Member Salvatore Campione received the Outstanding Young Professional Award from IEEE–Eta Kappa Nu (HKN), the organization’s honor society. The award recognizes engineers who are younger than 35 and who have demonstrated significant accomplishments in their careers. He was honored for “contributions to the electromagnetic modeling of complex systems and structures from microwave to optical frequencies.”
Campione is a researcher of nanophotonics and electromagnetic theory at Sandia National Laboratories, in Albuquerque.
Life Fellow Federico Capasso received a 2016 Balzan Prize. He was honored for pioneering work in the design of new materials that led to the development of the quantum cascade laser, a semiconductor device that emits in the mid- to far-infrared portion of the electromagnetic spectrum.
The International Balzan Prize Foundation recognizes innovative research in the humanities and the sciences. This year’s prizewinners will receive 750,000 Swiss francs (about US $772,800), half of which must be devoted to research work, preferably involving young scholars and researchers.
Capasso helped invent the quantum cascade laser in 1994 while a researcher at Bell Laboratories. He is now a professor of applied physics at Harvard and a senior research fellow in its electrical engineering department.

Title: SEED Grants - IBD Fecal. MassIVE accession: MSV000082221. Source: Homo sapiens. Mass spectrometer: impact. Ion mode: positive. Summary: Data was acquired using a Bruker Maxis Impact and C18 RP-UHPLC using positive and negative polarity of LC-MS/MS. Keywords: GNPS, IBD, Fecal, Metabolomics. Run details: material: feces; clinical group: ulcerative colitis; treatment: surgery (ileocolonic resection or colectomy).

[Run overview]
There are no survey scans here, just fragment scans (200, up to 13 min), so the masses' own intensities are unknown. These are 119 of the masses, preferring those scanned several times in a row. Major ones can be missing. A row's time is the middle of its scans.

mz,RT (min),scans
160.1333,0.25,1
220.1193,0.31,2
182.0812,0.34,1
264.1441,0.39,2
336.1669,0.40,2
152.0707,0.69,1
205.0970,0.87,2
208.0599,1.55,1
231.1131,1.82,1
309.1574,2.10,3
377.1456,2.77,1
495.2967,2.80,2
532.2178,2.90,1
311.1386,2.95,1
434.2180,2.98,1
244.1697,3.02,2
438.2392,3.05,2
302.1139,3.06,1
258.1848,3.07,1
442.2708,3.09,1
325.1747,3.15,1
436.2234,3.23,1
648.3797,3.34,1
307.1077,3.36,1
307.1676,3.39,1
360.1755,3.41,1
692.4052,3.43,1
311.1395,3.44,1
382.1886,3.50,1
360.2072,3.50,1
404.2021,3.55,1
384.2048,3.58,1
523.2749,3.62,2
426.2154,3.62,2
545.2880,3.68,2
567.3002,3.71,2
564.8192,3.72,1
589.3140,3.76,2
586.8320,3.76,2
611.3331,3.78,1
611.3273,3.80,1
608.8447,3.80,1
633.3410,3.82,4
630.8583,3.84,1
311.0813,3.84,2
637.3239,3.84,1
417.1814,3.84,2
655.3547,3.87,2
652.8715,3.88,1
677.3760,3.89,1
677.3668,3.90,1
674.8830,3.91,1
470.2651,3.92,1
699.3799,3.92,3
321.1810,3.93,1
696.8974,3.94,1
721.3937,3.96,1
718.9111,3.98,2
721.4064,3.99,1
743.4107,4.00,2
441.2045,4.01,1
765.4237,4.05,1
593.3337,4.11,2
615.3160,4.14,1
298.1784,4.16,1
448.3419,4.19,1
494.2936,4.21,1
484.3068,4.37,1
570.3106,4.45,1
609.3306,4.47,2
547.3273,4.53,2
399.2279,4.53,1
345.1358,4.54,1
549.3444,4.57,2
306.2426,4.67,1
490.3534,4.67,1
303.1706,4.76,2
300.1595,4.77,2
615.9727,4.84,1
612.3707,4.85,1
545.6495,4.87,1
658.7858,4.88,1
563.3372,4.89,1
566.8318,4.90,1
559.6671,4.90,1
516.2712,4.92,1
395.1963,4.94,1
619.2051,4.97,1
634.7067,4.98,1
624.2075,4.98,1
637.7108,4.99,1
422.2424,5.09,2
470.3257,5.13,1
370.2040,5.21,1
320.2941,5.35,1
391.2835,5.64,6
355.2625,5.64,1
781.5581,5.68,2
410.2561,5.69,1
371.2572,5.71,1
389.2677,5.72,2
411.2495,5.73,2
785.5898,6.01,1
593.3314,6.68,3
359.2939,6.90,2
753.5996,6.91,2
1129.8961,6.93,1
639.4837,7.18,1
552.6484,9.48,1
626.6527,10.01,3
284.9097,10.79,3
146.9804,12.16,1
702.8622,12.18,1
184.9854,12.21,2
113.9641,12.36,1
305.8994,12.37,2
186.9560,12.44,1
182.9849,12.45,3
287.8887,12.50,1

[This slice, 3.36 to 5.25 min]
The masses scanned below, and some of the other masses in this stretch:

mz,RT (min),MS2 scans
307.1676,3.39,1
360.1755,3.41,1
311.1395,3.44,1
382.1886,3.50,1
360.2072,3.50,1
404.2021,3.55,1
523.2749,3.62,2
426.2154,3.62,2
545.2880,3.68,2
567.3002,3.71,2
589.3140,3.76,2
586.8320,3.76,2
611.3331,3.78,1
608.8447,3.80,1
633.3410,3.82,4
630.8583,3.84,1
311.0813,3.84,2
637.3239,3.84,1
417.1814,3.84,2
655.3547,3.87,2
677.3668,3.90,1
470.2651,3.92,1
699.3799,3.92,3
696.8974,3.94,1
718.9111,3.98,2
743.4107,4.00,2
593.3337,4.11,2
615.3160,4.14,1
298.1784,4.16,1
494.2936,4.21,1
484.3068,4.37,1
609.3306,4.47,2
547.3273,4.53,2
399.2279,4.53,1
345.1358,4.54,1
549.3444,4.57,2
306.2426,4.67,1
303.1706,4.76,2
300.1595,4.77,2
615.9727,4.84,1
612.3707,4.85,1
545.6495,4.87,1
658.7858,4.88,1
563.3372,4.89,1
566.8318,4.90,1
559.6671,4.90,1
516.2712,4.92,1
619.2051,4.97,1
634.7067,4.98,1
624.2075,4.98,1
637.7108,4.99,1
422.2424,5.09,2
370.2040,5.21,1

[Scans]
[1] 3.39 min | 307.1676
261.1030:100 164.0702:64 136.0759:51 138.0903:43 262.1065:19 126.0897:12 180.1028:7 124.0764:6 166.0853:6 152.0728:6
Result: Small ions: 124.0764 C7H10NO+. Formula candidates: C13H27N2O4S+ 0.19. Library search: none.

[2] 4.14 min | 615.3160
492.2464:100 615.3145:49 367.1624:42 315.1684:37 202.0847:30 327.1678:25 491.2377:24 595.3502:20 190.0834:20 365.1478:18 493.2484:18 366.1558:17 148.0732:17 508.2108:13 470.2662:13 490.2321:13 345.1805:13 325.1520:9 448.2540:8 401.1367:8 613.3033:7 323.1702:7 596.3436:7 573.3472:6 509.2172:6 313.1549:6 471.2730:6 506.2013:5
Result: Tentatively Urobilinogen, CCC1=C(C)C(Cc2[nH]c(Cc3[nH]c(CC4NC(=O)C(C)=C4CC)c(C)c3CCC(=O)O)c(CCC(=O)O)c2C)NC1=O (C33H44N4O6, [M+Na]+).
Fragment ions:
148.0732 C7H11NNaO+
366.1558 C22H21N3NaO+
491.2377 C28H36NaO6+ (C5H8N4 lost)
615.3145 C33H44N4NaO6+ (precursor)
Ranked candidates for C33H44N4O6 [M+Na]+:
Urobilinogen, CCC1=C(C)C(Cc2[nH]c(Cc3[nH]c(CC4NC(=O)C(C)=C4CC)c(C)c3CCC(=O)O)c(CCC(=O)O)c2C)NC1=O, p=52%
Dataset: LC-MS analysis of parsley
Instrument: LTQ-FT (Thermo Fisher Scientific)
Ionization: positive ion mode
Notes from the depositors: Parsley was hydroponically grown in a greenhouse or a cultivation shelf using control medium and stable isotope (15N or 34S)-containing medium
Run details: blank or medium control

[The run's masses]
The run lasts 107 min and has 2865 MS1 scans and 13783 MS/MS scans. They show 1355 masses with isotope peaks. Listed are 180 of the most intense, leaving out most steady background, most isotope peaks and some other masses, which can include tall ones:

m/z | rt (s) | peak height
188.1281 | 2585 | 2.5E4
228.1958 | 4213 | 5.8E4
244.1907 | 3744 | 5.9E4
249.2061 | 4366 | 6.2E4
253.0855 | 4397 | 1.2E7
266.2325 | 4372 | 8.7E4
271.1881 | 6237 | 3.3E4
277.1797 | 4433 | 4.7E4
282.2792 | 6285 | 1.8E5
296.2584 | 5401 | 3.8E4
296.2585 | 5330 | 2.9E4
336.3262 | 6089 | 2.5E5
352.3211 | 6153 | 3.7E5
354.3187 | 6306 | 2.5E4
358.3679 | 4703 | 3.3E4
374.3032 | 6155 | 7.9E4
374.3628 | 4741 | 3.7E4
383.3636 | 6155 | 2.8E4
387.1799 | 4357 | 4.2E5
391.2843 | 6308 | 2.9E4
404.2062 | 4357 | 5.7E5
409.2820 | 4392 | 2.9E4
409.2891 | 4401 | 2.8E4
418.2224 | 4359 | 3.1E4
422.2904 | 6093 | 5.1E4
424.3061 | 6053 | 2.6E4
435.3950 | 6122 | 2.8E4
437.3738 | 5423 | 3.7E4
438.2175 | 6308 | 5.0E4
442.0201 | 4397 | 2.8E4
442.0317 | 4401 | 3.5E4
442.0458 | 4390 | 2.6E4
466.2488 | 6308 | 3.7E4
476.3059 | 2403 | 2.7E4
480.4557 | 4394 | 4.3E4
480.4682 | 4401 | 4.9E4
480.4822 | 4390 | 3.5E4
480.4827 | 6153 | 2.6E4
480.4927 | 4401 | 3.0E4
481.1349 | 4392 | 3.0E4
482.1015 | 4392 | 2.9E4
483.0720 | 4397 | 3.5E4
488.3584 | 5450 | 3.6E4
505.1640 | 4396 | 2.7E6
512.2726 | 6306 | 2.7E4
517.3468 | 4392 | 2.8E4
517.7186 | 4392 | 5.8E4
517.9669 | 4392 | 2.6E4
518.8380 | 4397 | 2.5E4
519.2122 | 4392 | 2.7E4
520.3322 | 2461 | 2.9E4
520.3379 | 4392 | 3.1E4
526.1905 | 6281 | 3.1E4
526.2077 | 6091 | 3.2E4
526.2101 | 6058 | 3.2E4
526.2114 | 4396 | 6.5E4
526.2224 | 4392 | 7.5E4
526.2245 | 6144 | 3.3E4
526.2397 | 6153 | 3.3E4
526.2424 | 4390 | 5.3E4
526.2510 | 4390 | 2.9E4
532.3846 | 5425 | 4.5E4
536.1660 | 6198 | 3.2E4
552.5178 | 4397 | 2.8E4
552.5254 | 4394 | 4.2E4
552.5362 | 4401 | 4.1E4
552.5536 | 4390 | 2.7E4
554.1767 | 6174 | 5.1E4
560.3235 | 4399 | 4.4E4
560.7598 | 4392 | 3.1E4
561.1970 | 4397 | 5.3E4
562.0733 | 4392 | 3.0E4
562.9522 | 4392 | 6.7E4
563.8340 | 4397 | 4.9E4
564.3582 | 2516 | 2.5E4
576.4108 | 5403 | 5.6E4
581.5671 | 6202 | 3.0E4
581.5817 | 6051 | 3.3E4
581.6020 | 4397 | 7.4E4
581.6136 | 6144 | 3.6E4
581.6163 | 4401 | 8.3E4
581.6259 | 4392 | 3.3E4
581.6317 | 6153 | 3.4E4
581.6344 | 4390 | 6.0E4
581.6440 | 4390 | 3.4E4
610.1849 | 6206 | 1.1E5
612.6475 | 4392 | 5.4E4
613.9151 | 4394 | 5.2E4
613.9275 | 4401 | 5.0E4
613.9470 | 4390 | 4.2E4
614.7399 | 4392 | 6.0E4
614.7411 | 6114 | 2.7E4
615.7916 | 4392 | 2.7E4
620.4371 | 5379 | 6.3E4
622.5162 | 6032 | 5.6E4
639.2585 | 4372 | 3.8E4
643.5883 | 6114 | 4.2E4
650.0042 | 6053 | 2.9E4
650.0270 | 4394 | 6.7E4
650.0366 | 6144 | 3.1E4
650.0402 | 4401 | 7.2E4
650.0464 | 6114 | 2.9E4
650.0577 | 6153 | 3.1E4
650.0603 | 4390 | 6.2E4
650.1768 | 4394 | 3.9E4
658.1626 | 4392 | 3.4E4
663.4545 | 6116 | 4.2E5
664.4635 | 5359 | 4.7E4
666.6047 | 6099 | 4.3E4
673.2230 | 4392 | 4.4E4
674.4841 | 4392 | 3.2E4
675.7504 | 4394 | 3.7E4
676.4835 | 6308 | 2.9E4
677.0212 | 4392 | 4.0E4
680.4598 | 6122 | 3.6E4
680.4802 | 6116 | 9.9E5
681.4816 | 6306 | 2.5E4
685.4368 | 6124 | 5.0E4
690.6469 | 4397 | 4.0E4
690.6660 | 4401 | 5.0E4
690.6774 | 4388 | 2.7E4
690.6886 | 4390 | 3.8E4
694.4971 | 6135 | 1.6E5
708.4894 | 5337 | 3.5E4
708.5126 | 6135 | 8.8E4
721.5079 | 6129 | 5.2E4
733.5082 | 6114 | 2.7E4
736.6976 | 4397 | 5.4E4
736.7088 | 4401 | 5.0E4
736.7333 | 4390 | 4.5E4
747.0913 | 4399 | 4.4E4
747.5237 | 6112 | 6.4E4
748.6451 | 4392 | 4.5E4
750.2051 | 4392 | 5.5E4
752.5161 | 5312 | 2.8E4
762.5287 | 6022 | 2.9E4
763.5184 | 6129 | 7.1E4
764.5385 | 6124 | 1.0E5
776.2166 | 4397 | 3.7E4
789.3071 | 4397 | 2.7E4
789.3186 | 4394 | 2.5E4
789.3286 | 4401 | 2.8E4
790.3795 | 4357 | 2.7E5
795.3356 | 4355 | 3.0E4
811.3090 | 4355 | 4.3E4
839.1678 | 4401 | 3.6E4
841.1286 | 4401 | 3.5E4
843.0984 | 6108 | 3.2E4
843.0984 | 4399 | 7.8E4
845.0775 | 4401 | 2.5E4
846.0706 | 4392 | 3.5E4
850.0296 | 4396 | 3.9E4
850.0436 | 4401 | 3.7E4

Fellow Shanhui Fan, an electrical engineering professor at Stanford, is helping develop a low-cost textile made of plastic that leaves the wearer feeling several degrees cooler than cotton would. His research was featured in a New Atlas article.
To make the fabric, the Stanford researchers altered the structure of polyethylene with benign chemicals. Instead of being formable in a solid sheet, it’s made to have a nanoporous structure that allows water-vapor molecules to pass through; it breathes like natural fibers do. According to the article, the new fabric was compared to a swatch of cotton by placing both on a surface designed to mimic the warmth of human skin; the new plastic cloth made the surface 2.7 °C cooler than did the cotton.
Senior Member Alexander Wyglinski and a team of researchers at Worcester Polytechnic Institute (WPI), in Massachusetts, is working to apply bumblebee communication methods to driverless cars. His research was featured in a Telegram.com article.
Wyglinski and his students are looking at how swarms of bees navigate their environments—they are social, exchange information, and act on that data to achieve their goals. The idea is that connected, self-driving vehicles can be safer if they behave similarly—transmitting their velocity, direction, and intentions, and receiving the same information from other cars.
The researchers are trying to achieve that via cognitive radio, a technology used in cellphones, for example, to decide which channel or radio tower is best to connect to. Cars might be able to use the technology to, say, determine what roadways are already occupied by other vehicles.